New Jersey’s Only Pediatric Bone Marrow and Stem Cell Transplant Program at Hackensack Meridian Health Joseph M. Sanzari Children’s Hospital Provides Patients with Access to Advanced Treatment Methods


Comprehensive Cellular Therapy Program for Malignant and Non-Malignant Diseases Now Incorporating Gene Therapy

Averaging 25 bone marrow transplants per year, the Pediatric Stem Cell Transplantation and Cellular Therapy Program provides patients access to therapies for a host of malignant and non-malignant conditions, from leukemia and sickle cell to bone marrow failure and immunodeficiencies.

One of the most recent and remarkable additions to the program is gene therapy.

Stacey Rifkin-Zenenberg, M.D. and Alfred Gillio, M.D. are participating in a multicenter Phase I/II clinical trial of an investigational gene therapy from bluebird bio, Inc. This trial is specifically for adolescents and adults with severe sickle cell disease (SCD) who cannot be effectively treated using standard therapies. The study is evaluating the safety and effectiveness of LentiGlobin® for sickle cell disease, a gene therapy produced using the patient’s own modified stem cells to treat their sickle cell disease.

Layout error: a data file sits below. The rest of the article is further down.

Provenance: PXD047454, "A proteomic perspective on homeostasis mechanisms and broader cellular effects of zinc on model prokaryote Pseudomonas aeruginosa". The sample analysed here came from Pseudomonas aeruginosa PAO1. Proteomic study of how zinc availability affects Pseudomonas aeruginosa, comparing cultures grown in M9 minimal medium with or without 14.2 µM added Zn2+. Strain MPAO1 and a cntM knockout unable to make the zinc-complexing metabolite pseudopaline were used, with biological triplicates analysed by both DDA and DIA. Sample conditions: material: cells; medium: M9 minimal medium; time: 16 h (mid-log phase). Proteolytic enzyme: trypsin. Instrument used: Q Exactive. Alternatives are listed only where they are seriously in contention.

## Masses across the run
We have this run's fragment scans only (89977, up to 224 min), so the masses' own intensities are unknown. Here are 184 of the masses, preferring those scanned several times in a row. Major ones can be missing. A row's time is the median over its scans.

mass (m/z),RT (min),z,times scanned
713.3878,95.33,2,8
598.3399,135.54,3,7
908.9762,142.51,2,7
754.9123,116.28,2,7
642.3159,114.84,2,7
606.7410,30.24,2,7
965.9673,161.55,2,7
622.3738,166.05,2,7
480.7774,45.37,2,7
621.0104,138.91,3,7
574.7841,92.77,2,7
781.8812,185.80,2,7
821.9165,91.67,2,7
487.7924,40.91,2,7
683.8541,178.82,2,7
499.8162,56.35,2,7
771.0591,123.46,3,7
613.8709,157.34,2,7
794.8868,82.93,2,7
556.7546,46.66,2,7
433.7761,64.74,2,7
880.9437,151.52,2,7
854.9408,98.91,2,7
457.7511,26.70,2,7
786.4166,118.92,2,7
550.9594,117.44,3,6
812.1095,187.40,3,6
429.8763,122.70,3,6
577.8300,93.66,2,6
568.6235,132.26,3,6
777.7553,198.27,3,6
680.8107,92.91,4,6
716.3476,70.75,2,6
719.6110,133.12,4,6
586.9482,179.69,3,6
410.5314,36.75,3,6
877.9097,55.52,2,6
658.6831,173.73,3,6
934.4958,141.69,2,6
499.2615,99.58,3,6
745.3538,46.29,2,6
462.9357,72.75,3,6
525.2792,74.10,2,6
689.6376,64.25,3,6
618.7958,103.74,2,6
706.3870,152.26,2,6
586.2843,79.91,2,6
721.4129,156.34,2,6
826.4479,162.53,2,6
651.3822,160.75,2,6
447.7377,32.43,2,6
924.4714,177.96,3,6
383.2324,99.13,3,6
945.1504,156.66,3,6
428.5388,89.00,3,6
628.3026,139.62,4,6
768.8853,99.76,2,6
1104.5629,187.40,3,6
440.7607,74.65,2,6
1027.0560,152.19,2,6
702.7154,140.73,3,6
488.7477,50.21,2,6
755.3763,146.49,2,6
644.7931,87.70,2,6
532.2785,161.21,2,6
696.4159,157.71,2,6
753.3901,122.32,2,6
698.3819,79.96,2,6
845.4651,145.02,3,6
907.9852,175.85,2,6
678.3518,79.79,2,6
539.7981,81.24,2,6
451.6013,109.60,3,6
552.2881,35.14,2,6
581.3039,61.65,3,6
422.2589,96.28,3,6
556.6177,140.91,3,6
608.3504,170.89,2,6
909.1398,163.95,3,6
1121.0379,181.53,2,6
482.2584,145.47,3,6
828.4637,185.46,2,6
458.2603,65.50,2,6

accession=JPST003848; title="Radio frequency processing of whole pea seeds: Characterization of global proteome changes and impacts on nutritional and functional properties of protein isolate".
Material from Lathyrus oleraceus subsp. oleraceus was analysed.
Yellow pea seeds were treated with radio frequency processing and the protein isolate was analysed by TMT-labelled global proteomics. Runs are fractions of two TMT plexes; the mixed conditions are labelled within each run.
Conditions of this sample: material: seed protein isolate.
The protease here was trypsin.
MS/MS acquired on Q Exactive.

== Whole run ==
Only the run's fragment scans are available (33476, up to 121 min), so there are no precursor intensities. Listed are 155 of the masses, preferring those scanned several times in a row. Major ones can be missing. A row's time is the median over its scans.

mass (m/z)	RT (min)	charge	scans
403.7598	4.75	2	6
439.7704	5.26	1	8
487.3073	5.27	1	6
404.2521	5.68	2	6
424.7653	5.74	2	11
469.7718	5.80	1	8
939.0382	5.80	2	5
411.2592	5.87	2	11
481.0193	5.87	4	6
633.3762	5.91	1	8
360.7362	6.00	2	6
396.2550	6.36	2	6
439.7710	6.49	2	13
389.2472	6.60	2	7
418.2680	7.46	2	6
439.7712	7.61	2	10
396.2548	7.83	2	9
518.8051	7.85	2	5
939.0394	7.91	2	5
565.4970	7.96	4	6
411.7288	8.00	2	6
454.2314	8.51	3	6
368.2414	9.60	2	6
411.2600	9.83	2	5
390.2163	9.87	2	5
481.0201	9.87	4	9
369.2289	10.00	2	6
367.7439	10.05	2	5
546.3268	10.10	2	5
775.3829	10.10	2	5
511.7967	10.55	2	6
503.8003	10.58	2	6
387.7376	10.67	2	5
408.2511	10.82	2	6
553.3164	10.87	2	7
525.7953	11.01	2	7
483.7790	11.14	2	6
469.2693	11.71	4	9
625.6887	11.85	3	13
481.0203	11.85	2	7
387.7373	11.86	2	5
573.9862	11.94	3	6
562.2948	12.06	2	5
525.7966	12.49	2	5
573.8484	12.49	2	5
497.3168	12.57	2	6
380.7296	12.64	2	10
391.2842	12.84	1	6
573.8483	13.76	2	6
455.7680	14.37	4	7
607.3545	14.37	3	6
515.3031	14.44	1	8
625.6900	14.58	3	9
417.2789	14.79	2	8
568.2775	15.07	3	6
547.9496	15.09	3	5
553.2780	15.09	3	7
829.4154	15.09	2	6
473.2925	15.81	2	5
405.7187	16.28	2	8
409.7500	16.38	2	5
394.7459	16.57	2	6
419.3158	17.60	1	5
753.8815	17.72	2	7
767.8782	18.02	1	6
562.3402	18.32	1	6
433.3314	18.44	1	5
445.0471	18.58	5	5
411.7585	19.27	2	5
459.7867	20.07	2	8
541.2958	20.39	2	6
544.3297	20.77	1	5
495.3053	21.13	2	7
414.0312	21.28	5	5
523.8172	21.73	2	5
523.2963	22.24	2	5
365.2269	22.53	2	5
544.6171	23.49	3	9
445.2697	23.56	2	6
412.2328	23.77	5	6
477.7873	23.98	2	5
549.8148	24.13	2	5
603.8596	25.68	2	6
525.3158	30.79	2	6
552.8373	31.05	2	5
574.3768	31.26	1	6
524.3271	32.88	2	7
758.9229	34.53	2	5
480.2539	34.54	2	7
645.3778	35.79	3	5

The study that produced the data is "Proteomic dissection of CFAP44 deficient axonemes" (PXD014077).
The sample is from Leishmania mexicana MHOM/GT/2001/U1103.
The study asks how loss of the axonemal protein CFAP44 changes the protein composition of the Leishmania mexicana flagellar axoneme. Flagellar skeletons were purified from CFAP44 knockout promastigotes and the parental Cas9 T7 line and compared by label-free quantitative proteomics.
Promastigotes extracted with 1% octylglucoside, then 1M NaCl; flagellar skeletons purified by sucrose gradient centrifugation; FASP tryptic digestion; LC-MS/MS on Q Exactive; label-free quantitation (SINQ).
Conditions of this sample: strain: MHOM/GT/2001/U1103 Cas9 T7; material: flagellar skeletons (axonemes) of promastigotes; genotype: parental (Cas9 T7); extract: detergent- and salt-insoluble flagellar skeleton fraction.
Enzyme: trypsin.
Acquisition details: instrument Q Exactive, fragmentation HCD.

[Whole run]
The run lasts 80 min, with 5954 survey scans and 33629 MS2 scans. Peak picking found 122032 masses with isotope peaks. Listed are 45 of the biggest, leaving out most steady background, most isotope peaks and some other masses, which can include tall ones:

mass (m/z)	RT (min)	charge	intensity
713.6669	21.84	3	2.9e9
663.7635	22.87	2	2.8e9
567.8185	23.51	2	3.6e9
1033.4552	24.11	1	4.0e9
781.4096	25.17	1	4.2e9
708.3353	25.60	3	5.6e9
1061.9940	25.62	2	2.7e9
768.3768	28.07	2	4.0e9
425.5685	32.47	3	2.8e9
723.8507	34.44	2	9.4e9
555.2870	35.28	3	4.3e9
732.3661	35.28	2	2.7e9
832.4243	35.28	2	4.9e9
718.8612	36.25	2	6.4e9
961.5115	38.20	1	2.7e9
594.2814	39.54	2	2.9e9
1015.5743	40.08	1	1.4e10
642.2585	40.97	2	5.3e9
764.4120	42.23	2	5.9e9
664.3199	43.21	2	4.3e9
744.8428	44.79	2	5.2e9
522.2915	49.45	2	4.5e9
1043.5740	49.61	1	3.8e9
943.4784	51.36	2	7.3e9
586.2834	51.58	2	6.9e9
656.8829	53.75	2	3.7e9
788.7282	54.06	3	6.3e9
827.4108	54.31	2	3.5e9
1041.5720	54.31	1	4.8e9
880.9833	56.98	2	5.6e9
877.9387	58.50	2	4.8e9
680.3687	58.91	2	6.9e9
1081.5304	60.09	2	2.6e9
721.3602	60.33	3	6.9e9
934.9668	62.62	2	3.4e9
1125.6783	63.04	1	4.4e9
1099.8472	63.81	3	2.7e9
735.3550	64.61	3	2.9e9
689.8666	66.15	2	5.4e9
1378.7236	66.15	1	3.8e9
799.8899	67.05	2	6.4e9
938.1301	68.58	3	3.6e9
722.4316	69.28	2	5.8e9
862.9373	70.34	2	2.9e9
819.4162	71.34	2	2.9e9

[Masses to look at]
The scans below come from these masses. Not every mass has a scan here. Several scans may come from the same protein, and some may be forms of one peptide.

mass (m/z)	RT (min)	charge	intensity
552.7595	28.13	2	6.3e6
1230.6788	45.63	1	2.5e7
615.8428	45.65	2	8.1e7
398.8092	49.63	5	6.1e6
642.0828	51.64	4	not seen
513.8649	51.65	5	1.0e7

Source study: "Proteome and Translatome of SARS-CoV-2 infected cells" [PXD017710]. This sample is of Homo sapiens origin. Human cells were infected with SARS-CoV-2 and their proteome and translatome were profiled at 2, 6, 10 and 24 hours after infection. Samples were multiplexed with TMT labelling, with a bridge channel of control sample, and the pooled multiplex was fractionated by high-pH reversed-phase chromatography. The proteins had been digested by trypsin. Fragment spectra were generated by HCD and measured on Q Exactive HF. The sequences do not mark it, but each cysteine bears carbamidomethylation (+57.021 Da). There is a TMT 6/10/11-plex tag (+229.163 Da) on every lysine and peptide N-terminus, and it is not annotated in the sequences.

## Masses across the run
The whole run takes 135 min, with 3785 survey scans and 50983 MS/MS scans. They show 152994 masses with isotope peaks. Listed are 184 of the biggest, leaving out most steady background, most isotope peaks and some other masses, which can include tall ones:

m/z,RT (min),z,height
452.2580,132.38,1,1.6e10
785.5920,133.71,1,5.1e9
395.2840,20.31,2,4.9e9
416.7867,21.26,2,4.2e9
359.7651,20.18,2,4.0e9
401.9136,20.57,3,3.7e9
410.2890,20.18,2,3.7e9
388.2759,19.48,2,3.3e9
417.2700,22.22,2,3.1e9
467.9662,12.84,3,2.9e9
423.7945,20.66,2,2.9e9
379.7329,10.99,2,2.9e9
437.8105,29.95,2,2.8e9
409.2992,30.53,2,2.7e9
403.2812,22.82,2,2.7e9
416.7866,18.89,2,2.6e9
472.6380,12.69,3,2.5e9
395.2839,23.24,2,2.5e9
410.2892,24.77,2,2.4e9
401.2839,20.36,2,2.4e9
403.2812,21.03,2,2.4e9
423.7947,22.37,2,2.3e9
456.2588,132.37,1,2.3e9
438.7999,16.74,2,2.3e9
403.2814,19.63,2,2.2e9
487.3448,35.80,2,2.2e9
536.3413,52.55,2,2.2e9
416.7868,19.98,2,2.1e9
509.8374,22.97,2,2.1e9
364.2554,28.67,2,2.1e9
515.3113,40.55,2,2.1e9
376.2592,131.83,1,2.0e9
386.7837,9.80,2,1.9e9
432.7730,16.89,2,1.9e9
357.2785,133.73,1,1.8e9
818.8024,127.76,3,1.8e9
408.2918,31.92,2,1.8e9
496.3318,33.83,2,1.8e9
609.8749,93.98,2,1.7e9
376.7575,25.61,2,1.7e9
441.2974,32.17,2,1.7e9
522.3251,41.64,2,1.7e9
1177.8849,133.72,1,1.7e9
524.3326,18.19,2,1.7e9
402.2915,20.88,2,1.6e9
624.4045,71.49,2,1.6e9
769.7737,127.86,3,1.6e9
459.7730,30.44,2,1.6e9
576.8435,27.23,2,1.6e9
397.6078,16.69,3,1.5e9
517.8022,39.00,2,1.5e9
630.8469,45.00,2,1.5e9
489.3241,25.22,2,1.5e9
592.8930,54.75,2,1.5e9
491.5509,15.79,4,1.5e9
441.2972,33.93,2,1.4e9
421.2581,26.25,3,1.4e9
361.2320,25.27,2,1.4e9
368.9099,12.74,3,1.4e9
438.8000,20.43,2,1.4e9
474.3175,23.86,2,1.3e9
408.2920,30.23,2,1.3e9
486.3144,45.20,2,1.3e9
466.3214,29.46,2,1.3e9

By using the patient’s own cells to produce functional hemoglobin that can prevent sickling of their red blood cells, LentiGlobin for SCD offers patients the opportunity to treat their disease without the need to have a matched bone marrow donor. The Joseph M. Sanzari Children’s Hospital is the only participating pediatric site in New Jersey.

Learn more about advances in pediatric oncology happening at Joseph M. Sanzari Children’s Hospital and K. Hovnanian Children's Hospital by visiting:


In the Current Study


  • A patient’s stem cells will be collected from his or her blood and sent to a lab. LentiGlobin for SCD is used to add functional copies of a modified form of the β-globin gene (βA-T87Q-globin gene) into a patient’s own hematopoietic (blood) stem cells (HSCs). Once patients have the βA-T87Q-globin gene, they have the potential to make functional red blood cells.
  • The patient will receive chemotherapy to prepare the bone marrow for the modified hematopoietic (blood) stem cells (HSCs) that now carry the βA-T87Q-globin gene.
  • The modified stem cells are then returned to the patient, so that they will repopulate the bone marrow and produce red blood cells that are healthy.

Participants will be followed for two years after treatment with LentiGlobin for SCD to assess the treatment’s safety and effectiveness, based on blood tests and frequency of sickle cell disease symptoms and complications.

To learn more about the study, or have any questions, submit your information and a Hackensack Meridian Children’s Health representative will connect with you.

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